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GOP Leader: Tribal sovereignty is no longer useful

Ed. Note: John Dendahl is the former chairman of the New Mexico Republican Party. He writes a column for The Albuquerque Journal [Link] that has criticized the actions of tribes in the state. The following is a reprint of one of those columns.

"A Sept. 1, 2005, Associated Press article included this statement: "[My] people have lived through natural and human-created disasters, and now with a stroke of a pen the future of a people is at risk."

No, this isn't about political leaders and Hurricane Katrina. It is Pueblo of Tesuque governor Mark Mitchell's description of a U.S. Forest Service decision to permit a new chairlift in a ski area that commenced operations 57 years ago. Mitchell's tribal government has sued to have the Forest Service decision on the proposed Ski Santa Fe lift reversed.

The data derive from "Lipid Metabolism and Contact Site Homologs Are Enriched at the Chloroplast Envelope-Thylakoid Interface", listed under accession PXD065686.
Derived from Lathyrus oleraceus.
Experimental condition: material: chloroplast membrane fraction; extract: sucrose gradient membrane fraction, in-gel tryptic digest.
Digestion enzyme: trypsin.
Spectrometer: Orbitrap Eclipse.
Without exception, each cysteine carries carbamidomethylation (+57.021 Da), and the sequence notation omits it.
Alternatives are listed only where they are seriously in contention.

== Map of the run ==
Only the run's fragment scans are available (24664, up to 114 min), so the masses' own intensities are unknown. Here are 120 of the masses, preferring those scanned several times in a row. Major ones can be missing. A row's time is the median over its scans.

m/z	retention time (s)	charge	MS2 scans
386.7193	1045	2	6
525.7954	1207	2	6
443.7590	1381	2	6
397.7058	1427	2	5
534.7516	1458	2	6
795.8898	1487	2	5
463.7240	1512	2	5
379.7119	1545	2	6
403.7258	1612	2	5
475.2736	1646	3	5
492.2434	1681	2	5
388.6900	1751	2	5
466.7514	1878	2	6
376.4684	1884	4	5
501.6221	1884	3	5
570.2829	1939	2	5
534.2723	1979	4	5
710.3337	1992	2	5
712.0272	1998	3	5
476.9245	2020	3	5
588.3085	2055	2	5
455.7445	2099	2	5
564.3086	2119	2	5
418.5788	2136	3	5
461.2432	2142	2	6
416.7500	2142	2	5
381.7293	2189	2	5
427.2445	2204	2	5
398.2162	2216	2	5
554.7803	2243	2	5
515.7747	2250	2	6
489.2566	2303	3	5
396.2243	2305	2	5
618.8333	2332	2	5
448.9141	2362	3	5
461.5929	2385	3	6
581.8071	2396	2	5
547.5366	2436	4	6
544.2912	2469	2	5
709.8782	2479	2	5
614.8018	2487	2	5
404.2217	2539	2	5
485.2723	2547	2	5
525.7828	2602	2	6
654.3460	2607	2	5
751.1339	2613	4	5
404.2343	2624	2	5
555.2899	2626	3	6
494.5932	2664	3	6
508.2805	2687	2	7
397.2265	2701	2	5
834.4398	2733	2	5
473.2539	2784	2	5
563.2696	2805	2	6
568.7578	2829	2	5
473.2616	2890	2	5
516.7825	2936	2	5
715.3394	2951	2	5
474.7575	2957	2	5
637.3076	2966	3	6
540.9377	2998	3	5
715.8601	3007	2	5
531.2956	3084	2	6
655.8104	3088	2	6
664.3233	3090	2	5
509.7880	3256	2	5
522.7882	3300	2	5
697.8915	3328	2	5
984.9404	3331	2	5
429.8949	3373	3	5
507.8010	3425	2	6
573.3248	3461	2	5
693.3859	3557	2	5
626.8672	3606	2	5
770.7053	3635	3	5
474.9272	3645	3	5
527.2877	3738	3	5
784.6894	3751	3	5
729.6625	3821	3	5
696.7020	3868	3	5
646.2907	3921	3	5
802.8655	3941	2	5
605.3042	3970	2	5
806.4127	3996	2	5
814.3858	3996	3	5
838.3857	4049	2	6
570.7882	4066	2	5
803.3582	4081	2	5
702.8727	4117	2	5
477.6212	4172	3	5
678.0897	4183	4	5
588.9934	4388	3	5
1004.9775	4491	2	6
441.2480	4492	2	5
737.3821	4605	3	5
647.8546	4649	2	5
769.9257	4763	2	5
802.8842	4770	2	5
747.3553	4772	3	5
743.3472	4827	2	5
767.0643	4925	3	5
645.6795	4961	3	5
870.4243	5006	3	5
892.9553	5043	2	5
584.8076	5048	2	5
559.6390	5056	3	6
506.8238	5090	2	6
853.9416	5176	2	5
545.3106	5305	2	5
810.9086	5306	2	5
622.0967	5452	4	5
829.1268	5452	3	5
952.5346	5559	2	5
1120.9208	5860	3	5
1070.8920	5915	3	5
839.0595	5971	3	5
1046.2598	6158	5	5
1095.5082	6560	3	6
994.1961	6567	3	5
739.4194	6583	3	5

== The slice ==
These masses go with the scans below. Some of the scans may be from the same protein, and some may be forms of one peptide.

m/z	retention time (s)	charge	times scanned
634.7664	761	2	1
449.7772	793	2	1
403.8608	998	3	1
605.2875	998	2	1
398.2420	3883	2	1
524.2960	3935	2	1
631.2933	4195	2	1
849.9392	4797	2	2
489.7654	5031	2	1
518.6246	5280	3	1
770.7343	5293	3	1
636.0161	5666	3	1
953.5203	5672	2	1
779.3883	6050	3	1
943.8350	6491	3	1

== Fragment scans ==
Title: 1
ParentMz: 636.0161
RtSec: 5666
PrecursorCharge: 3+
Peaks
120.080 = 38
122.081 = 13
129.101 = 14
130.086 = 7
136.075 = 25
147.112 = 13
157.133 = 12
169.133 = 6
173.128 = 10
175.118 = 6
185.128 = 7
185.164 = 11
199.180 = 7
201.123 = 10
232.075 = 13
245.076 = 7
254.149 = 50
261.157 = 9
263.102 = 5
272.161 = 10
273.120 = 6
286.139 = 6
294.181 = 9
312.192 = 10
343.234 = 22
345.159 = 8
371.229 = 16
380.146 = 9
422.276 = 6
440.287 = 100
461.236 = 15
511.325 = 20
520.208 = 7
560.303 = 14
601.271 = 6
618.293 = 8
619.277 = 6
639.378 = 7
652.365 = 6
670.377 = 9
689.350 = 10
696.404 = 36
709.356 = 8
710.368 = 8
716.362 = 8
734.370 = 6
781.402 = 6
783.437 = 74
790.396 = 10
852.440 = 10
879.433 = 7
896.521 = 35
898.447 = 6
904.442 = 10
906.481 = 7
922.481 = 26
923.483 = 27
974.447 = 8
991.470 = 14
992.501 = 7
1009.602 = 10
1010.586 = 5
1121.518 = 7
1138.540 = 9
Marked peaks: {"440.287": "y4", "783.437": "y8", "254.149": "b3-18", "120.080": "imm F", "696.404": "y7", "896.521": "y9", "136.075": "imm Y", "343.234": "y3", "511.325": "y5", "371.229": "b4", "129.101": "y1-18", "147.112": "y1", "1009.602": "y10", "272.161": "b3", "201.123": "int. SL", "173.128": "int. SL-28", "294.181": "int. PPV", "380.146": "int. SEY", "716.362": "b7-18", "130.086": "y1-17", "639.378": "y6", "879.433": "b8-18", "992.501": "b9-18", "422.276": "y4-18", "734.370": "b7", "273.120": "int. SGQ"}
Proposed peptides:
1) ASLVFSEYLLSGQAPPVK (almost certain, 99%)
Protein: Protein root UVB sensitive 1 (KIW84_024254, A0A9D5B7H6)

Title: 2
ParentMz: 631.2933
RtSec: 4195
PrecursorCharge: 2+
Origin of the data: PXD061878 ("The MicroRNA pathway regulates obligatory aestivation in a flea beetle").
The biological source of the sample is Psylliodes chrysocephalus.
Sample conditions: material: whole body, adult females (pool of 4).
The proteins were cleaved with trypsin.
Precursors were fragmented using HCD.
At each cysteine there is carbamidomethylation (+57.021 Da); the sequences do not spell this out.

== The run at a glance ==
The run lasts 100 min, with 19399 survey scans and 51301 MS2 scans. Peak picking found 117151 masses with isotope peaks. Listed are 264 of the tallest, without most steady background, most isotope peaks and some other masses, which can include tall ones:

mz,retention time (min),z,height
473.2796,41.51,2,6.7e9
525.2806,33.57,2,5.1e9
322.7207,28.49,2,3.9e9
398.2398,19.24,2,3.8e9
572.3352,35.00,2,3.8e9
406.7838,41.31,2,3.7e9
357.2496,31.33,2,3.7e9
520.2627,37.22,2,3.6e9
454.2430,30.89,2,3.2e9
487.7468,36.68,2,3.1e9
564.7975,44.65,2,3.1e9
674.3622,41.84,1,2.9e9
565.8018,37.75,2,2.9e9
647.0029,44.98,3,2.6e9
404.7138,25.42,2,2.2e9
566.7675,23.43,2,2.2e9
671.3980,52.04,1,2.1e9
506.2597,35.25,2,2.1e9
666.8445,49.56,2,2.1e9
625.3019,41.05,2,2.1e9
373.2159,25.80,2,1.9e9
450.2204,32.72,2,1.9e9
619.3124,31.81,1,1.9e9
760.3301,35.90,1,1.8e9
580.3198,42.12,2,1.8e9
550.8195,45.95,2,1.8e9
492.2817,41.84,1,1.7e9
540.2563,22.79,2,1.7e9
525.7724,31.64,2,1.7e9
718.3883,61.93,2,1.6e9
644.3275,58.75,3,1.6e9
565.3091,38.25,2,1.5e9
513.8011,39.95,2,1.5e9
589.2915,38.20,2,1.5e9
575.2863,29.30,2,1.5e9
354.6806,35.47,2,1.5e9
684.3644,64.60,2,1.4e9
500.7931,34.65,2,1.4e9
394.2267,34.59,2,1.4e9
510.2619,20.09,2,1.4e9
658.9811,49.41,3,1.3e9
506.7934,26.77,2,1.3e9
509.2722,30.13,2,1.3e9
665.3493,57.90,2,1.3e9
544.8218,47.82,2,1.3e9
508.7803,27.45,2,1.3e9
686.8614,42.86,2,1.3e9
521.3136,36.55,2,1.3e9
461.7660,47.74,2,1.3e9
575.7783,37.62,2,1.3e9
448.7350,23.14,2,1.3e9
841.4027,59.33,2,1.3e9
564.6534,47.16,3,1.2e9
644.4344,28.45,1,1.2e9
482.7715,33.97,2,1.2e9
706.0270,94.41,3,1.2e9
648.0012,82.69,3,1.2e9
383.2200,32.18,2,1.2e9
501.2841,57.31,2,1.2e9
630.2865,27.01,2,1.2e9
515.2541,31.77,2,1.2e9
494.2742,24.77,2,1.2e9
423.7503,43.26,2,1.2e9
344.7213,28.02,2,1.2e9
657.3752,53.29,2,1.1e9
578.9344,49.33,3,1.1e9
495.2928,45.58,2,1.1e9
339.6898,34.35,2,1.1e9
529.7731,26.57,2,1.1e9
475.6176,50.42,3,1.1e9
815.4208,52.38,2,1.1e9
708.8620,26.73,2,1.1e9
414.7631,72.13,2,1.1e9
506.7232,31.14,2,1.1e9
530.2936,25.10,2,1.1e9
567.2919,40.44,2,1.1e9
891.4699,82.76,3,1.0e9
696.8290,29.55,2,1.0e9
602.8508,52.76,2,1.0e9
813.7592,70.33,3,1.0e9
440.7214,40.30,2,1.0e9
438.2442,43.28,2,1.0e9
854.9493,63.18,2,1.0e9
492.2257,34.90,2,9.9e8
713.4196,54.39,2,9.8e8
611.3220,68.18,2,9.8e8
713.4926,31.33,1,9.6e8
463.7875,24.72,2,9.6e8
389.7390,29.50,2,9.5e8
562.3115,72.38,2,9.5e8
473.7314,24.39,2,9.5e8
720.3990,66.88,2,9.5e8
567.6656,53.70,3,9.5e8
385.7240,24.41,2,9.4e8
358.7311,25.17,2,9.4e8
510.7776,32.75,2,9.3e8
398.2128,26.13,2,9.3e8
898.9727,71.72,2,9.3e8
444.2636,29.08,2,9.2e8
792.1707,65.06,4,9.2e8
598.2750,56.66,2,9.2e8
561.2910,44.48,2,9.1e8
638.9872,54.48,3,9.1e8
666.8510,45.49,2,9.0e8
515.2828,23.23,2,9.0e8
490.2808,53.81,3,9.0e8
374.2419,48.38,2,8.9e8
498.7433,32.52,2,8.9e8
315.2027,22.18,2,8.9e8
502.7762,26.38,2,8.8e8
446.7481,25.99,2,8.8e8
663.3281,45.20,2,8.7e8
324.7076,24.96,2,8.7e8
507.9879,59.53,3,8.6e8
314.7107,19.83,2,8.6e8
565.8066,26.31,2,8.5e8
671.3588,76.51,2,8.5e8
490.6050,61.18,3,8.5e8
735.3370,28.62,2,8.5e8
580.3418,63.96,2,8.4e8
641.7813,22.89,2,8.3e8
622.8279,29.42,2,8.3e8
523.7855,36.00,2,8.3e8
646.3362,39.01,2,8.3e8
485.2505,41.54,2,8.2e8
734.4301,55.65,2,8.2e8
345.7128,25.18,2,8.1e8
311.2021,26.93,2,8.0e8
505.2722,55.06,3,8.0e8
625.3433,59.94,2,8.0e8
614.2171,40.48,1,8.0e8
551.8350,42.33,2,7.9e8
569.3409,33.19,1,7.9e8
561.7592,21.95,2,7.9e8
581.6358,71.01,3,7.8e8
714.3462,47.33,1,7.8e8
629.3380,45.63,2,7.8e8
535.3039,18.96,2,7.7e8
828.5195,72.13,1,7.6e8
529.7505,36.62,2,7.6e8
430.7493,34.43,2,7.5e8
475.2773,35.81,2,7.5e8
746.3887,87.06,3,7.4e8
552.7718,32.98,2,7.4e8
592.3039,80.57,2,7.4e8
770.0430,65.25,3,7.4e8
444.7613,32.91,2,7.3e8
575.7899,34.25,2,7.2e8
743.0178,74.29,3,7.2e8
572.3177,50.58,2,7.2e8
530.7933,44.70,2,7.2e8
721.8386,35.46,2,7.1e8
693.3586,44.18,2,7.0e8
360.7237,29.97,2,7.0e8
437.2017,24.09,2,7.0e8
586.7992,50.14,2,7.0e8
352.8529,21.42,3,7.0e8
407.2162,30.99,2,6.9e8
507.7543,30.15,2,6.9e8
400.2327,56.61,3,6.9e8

The issue is "sacred sites," without access to which Mitchell claims his tribe's culture and way of life would fade. Never mind that Ski Santa Fe operators permit access on the mountain to anyone, anywhere, except for skier safety closures. And never mind that Mitchell's tribe has apparently been able to adjust its culture and way of life to operating a decidedly nontraditional casino, not miles away up in the mountains but right on the pueblo grounds.

Why do Indians have any standing whatsoever to deny on religious grounds others' use of public lands when public practice of religion by the rest of us is thoroughly circumscribed?"

Get the Story:
John Dendahl: Indian Sovereignty Has Outlived Its Usefulness (The Hawaii Reporter 1/26)